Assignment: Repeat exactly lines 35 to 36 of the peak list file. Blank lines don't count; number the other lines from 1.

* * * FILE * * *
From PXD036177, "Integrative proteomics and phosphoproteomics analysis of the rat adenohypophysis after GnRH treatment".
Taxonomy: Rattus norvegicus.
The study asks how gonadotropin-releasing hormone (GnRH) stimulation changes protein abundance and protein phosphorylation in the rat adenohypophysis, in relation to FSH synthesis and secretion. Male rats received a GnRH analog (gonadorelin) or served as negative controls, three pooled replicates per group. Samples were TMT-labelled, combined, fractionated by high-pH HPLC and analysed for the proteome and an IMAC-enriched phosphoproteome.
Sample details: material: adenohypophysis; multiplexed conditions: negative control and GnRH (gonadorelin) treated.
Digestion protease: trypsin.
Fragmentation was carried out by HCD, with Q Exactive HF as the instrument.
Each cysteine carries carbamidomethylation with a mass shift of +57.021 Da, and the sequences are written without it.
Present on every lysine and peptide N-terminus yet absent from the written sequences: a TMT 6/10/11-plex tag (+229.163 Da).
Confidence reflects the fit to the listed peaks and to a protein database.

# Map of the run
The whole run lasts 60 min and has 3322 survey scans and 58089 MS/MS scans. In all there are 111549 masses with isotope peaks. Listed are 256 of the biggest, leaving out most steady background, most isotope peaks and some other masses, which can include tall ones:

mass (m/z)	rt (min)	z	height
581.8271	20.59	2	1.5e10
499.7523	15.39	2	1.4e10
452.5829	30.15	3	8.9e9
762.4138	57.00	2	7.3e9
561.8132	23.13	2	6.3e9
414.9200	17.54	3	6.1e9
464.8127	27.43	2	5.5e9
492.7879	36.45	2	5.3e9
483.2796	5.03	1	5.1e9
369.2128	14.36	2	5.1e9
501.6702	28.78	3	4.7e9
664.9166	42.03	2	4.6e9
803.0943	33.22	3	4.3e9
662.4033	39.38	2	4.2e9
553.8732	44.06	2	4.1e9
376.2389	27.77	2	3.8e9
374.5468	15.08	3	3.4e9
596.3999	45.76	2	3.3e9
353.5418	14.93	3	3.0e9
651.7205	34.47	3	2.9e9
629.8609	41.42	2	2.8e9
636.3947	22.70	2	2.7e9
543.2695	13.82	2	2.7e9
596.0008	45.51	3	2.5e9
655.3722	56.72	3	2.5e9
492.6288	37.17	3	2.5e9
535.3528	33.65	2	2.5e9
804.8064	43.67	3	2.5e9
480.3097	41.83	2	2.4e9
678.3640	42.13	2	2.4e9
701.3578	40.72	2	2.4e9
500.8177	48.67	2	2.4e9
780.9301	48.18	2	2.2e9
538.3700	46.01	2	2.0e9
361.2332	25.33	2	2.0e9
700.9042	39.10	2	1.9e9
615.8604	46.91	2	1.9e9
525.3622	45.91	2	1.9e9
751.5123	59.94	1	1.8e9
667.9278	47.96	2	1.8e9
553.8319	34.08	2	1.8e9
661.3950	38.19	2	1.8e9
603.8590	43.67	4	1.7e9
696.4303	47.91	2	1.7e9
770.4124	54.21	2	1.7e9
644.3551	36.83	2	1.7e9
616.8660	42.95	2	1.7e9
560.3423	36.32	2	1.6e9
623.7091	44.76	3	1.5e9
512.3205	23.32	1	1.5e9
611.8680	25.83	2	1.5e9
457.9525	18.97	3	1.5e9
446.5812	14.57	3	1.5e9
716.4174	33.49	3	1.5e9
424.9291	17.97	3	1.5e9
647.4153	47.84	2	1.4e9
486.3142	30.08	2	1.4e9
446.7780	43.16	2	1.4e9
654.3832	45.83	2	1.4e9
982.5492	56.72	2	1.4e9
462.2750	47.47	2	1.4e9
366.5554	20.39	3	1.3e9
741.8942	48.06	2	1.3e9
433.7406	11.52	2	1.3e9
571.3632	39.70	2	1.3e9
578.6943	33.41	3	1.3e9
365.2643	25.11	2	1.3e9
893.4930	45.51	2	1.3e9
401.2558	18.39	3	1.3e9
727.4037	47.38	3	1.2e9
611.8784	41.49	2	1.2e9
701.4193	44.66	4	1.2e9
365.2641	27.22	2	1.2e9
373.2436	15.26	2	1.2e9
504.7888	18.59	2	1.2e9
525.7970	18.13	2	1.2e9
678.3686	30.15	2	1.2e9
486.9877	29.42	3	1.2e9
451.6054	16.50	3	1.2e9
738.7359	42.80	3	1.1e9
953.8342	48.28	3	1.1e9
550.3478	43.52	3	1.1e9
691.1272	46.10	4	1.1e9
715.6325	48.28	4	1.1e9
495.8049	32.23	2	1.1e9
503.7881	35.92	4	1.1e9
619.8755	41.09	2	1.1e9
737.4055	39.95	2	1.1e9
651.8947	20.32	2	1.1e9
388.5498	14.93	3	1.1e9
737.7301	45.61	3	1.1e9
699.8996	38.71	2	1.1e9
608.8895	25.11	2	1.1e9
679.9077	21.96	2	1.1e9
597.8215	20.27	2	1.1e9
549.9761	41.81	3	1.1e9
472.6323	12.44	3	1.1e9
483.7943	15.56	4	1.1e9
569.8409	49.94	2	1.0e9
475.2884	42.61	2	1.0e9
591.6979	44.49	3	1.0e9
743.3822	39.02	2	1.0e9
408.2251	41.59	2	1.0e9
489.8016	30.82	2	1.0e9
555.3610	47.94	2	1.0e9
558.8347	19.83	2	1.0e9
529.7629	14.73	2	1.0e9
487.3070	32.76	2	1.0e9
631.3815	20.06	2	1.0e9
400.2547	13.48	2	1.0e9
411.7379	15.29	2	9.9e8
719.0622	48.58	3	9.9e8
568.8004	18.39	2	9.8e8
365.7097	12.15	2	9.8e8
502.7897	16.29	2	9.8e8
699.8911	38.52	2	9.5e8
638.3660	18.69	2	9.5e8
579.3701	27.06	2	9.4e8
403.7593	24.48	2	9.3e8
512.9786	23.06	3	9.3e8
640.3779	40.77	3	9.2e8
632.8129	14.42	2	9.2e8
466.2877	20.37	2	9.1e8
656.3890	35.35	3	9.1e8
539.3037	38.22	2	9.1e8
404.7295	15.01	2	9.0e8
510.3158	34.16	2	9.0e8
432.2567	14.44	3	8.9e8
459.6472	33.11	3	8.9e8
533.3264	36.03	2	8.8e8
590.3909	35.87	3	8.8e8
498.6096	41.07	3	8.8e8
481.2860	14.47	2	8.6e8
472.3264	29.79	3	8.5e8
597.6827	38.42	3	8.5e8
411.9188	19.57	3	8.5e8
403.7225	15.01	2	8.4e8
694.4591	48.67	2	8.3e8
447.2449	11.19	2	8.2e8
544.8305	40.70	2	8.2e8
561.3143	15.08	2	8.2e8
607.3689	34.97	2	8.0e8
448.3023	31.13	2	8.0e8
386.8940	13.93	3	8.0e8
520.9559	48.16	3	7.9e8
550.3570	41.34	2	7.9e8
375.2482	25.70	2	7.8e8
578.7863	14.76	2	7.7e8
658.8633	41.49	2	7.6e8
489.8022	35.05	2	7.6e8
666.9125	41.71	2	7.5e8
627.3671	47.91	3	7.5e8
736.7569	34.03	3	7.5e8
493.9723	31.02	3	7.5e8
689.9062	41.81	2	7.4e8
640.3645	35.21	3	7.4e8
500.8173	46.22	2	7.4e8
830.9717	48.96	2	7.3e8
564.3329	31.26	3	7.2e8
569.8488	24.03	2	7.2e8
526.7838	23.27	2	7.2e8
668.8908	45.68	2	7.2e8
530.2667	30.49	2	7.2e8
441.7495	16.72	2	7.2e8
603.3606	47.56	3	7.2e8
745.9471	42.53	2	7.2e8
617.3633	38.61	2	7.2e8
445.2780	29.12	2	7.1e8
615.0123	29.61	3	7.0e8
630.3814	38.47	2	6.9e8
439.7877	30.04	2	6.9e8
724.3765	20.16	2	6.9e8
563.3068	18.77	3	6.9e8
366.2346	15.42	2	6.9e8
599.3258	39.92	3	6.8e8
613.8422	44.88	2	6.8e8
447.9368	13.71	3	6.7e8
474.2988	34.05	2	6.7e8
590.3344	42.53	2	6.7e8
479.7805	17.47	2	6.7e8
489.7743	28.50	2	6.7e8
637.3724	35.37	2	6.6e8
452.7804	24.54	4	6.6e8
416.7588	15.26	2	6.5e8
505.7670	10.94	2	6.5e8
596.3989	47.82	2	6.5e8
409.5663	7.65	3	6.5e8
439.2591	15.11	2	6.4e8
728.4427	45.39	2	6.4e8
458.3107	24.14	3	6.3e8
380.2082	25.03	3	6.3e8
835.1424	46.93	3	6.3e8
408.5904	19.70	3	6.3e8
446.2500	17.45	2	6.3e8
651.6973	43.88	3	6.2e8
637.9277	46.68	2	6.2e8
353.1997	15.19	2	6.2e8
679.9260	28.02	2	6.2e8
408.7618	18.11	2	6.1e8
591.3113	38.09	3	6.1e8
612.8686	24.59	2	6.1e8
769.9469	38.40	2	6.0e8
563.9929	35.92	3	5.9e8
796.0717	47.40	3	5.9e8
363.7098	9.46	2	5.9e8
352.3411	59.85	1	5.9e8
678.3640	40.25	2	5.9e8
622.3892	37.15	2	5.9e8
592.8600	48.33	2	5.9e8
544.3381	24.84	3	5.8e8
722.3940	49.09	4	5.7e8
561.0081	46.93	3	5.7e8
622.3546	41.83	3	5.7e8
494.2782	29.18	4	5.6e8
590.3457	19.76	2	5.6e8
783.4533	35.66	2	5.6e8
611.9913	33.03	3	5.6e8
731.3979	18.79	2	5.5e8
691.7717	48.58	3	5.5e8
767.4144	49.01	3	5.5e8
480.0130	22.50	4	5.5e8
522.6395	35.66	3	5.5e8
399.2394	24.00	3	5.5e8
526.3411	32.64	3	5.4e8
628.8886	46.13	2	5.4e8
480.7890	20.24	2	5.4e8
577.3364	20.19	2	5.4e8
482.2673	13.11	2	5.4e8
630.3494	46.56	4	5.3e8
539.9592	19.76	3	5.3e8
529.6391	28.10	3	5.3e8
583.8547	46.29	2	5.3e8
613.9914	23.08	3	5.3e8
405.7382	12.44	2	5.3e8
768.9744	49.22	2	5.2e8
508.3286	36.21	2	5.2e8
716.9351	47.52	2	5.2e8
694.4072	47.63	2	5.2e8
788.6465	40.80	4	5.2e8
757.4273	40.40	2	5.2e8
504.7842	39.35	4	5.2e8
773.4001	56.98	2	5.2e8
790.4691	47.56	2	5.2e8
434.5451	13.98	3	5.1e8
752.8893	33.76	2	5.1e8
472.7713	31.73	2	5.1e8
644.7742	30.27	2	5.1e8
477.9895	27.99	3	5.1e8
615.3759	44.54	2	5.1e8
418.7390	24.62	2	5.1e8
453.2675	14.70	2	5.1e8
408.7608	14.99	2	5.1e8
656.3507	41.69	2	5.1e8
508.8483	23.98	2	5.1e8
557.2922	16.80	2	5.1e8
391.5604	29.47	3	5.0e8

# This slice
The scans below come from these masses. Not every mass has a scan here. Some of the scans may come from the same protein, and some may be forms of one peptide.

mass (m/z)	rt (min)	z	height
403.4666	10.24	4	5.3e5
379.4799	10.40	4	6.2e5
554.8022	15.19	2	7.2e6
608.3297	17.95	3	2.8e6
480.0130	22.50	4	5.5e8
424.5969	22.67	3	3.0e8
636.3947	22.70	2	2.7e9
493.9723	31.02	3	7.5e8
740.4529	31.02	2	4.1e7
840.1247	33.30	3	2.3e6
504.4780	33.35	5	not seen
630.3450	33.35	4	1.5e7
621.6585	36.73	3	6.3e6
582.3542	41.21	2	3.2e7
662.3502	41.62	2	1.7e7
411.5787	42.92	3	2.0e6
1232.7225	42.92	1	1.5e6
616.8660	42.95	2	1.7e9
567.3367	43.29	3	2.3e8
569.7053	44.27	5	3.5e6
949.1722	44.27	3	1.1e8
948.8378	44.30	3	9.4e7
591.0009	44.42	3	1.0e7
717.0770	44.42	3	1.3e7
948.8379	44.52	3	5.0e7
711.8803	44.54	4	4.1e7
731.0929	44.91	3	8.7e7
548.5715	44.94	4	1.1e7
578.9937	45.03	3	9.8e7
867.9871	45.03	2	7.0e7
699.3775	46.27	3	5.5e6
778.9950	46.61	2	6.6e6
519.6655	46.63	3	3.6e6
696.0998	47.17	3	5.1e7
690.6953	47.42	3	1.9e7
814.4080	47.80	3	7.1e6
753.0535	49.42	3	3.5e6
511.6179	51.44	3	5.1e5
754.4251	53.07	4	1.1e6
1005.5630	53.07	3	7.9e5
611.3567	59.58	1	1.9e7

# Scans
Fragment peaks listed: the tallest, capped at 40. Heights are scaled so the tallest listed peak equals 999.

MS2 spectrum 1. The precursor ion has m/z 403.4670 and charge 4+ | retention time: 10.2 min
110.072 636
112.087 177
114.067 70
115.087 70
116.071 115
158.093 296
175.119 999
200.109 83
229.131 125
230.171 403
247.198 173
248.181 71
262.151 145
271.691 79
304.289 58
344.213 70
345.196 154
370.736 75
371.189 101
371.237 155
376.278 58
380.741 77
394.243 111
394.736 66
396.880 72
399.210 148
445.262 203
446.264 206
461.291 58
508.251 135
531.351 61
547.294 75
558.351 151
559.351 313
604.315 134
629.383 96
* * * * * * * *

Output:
543.2695	13.82	2	2.7e9
596.0008	45.51	3	2.5e9